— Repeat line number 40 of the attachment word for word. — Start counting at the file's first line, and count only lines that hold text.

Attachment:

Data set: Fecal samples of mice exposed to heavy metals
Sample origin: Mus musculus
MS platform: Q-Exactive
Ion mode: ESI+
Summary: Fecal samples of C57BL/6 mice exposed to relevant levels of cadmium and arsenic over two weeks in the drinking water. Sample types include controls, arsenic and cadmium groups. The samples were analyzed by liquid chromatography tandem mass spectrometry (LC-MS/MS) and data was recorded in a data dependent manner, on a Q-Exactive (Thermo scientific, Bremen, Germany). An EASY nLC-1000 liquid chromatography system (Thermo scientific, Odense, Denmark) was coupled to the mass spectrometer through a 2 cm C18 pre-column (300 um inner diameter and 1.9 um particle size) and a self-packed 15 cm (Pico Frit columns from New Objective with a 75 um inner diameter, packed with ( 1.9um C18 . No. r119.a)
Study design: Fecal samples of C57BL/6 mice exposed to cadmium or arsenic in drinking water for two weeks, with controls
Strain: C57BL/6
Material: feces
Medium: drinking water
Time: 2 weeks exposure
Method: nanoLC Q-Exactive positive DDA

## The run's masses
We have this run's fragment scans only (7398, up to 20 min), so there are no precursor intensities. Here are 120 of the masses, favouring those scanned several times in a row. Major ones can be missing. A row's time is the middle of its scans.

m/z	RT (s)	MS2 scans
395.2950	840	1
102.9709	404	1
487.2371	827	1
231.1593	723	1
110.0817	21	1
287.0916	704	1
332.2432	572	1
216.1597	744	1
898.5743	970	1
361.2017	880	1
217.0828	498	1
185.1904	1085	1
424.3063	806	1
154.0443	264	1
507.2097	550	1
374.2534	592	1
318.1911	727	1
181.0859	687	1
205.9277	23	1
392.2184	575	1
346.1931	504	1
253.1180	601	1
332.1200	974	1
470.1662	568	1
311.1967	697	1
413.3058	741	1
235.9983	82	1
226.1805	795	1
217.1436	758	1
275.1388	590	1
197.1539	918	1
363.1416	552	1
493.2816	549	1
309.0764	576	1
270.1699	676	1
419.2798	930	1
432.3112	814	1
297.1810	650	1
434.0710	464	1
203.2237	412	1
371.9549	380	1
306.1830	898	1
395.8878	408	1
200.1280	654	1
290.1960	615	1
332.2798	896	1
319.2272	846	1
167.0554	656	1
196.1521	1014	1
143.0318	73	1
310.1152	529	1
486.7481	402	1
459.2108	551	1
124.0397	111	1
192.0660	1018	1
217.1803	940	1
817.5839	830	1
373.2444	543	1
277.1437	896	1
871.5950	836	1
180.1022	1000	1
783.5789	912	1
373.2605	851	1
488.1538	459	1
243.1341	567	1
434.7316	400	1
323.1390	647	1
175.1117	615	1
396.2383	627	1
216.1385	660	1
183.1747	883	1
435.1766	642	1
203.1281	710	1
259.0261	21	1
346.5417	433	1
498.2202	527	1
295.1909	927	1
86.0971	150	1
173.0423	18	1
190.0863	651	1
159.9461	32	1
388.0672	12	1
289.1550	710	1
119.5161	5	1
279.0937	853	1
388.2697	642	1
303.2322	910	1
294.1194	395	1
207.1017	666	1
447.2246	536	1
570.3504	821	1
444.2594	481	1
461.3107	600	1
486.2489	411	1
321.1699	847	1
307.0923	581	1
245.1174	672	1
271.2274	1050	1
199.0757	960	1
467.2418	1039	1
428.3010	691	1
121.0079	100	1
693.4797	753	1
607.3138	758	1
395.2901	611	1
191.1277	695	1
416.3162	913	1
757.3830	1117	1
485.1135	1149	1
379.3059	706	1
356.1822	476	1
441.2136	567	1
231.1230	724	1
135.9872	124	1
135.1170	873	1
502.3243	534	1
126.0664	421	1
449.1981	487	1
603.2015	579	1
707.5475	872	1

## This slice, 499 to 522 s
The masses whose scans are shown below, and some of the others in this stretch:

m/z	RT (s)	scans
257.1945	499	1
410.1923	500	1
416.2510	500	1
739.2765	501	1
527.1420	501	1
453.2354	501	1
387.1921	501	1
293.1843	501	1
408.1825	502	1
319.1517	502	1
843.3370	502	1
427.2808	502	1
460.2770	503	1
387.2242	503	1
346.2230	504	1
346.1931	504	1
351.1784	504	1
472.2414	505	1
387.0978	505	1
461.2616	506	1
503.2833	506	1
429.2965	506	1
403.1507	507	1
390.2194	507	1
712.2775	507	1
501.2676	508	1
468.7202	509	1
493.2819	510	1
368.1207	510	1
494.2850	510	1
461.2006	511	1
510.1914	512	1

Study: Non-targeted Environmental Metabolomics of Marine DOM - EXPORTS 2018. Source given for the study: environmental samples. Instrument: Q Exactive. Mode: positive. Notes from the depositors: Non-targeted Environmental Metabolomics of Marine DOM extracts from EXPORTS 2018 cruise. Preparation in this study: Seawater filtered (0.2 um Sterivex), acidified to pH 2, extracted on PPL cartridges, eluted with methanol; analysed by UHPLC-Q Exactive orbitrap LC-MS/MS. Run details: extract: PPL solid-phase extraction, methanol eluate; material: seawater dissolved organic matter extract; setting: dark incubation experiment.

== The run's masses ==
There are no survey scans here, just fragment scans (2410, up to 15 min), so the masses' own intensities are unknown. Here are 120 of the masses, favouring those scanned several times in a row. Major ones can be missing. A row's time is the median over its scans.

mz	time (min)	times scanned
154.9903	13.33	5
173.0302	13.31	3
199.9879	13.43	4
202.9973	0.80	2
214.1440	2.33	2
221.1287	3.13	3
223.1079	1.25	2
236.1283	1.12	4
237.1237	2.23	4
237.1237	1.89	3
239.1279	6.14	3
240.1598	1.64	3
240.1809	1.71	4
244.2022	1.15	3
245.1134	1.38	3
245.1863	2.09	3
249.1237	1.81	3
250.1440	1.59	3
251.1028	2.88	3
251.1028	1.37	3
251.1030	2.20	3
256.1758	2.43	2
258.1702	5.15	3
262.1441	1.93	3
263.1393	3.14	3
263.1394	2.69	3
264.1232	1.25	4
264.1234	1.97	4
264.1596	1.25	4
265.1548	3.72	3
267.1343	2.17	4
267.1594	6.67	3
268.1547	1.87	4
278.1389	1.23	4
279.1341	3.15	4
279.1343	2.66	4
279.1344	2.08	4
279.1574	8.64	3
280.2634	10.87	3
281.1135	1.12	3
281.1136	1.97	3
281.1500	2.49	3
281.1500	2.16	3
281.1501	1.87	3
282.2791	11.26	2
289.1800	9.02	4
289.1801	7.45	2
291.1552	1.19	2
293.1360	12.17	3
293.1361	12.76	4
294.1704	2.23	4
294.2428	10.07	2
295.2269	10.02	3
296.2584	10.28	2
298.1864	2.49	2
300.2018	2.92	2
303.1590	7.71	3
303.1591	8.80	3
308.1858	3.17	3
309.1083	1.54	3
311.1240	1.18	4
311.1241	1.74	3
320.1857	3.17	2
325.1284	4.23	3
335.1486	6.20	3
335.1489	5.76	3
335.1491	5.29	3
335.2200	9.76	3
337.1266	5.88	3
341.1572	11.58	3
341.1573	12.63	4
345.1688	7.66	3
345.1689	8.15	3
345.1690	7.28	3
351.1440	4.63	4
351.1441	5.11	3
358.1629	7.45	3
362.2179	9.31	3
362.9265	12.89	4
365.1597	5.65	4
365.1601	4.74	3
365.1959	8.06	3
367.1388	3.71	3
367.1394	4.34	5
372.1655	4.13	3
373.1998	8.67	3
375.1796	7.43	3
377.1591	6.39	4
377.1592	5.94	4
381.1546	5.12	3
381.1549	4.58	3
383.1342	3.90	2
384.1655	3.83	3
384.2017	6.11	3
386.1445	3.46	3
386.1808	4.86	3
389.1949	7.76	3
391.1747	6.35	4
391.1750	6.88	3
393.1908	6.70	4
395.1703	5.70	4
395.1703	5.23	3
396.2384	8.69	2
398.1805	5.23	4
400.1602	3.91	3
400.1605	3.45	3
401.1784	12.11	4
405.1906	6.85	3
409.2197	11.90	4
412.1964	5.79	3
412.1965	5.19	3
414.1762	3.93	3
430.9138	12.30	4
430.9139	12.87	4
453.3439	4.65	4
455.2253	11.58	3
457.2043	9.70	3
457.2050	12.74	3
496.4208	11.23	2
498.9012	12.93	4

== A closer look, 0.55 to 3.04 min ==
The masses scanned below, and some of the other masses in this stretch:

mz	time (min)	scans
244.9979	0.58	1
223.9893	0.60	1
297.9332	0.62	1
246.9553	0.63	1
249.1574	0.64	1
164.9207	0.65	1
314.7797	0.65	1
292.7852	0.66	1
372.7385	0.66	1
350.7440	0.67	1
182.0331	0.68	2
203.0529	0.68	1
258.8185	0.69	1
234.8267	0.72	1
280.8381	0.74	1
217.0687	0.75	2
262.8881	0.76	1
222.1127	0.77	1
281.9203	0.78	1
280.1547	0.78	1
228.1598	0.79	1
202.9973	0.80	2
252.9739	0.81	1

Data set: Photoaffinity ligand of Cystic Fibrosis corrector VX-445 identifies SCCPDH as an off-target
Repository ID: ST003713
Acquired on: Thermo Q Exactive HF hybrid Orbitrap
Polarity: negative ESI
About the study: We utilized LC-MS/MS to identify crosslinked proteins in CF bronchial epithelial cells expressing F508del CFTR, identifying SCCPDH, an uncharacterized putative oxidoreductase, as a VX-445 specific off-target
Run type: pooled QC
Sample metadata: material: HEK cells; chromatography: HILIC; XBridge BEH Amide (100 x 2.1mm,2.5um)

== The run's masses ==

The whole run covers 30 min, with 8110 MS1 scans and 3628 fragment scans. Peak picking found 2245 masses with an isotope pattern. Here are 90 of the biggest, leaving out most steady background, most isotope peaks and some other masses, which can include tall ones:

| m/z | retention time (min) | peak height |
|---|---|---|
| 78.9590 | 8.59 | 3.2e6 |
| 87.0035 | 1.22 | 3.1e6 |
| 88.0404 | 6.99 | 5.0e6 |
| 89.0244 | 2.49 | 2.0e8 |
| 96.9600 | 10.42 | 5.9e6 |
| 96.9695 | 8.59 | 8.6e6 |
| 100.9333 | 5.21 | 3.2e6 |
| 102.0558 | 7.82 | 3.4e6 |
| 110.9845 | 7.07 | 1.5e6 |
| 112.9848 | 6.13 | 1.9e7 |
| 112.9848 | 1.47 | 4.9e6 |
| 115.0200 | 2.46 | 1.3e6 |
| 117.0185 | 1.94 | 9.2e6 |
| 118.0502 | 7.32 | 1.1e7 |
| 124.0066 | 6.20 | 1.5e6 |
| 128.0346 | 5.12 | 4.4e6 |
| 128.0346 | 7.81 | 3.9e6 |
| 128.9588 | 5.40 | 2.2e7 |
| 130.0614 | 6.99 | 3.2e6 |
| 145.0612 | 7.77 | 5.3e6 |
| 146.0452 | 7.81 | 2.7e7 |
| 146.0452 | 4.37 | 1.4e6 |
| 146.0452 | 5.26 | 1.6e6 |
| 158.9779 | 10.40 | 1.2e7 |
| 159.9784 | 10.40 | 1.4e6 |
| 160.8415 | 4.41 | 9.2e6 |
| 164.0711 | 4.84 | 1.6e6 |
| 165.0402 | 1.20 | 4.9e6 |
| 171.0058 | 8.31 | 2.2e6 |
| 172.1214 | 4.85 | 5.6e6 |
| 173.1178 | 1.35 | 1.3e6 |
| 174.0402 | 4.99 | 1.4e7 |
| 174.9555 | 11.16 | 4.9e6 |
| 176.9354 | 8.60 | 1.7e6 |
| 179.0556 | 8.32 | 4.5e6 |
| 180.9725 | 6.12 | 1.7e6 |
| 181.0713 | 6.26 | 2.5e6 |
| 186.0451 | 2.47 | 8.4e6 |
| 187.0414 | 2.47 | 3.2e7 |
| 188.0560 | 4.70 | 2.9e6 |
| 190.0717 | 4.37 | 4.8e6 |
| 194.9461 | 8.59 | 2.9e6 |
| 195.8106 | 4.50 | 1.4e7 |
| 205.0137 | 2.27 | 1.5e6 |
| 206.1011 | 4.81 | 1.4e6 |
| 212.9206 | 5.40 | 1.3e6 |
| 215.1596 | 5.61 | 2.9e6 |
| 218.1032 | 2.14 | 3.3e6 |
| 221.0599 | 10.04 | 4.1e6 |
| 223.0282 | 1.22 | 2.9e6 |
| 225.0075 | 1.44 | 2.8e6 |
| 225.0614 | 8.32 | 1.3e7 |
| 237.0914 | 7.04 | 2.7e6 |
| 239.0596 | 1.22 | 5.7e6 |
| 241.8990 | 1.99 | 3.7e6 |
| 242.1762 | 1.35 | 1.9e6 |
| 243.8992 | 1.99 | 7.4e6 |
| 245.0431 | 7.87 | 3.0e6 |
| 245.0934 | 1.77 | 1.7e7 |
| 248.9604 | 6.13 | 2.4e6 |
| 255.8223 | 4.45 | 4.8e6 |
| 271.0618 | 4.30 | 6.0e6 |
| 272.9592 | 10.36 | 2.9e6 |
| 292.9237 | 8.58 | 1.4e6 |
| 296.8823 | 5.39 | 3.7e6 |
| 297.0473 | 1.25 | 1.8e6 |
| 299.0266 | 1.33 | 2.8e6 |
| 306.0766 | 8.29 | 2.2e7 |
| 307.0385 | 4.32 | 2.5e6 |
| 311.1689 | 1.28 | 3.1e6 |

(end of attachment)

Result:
413.3058	741	1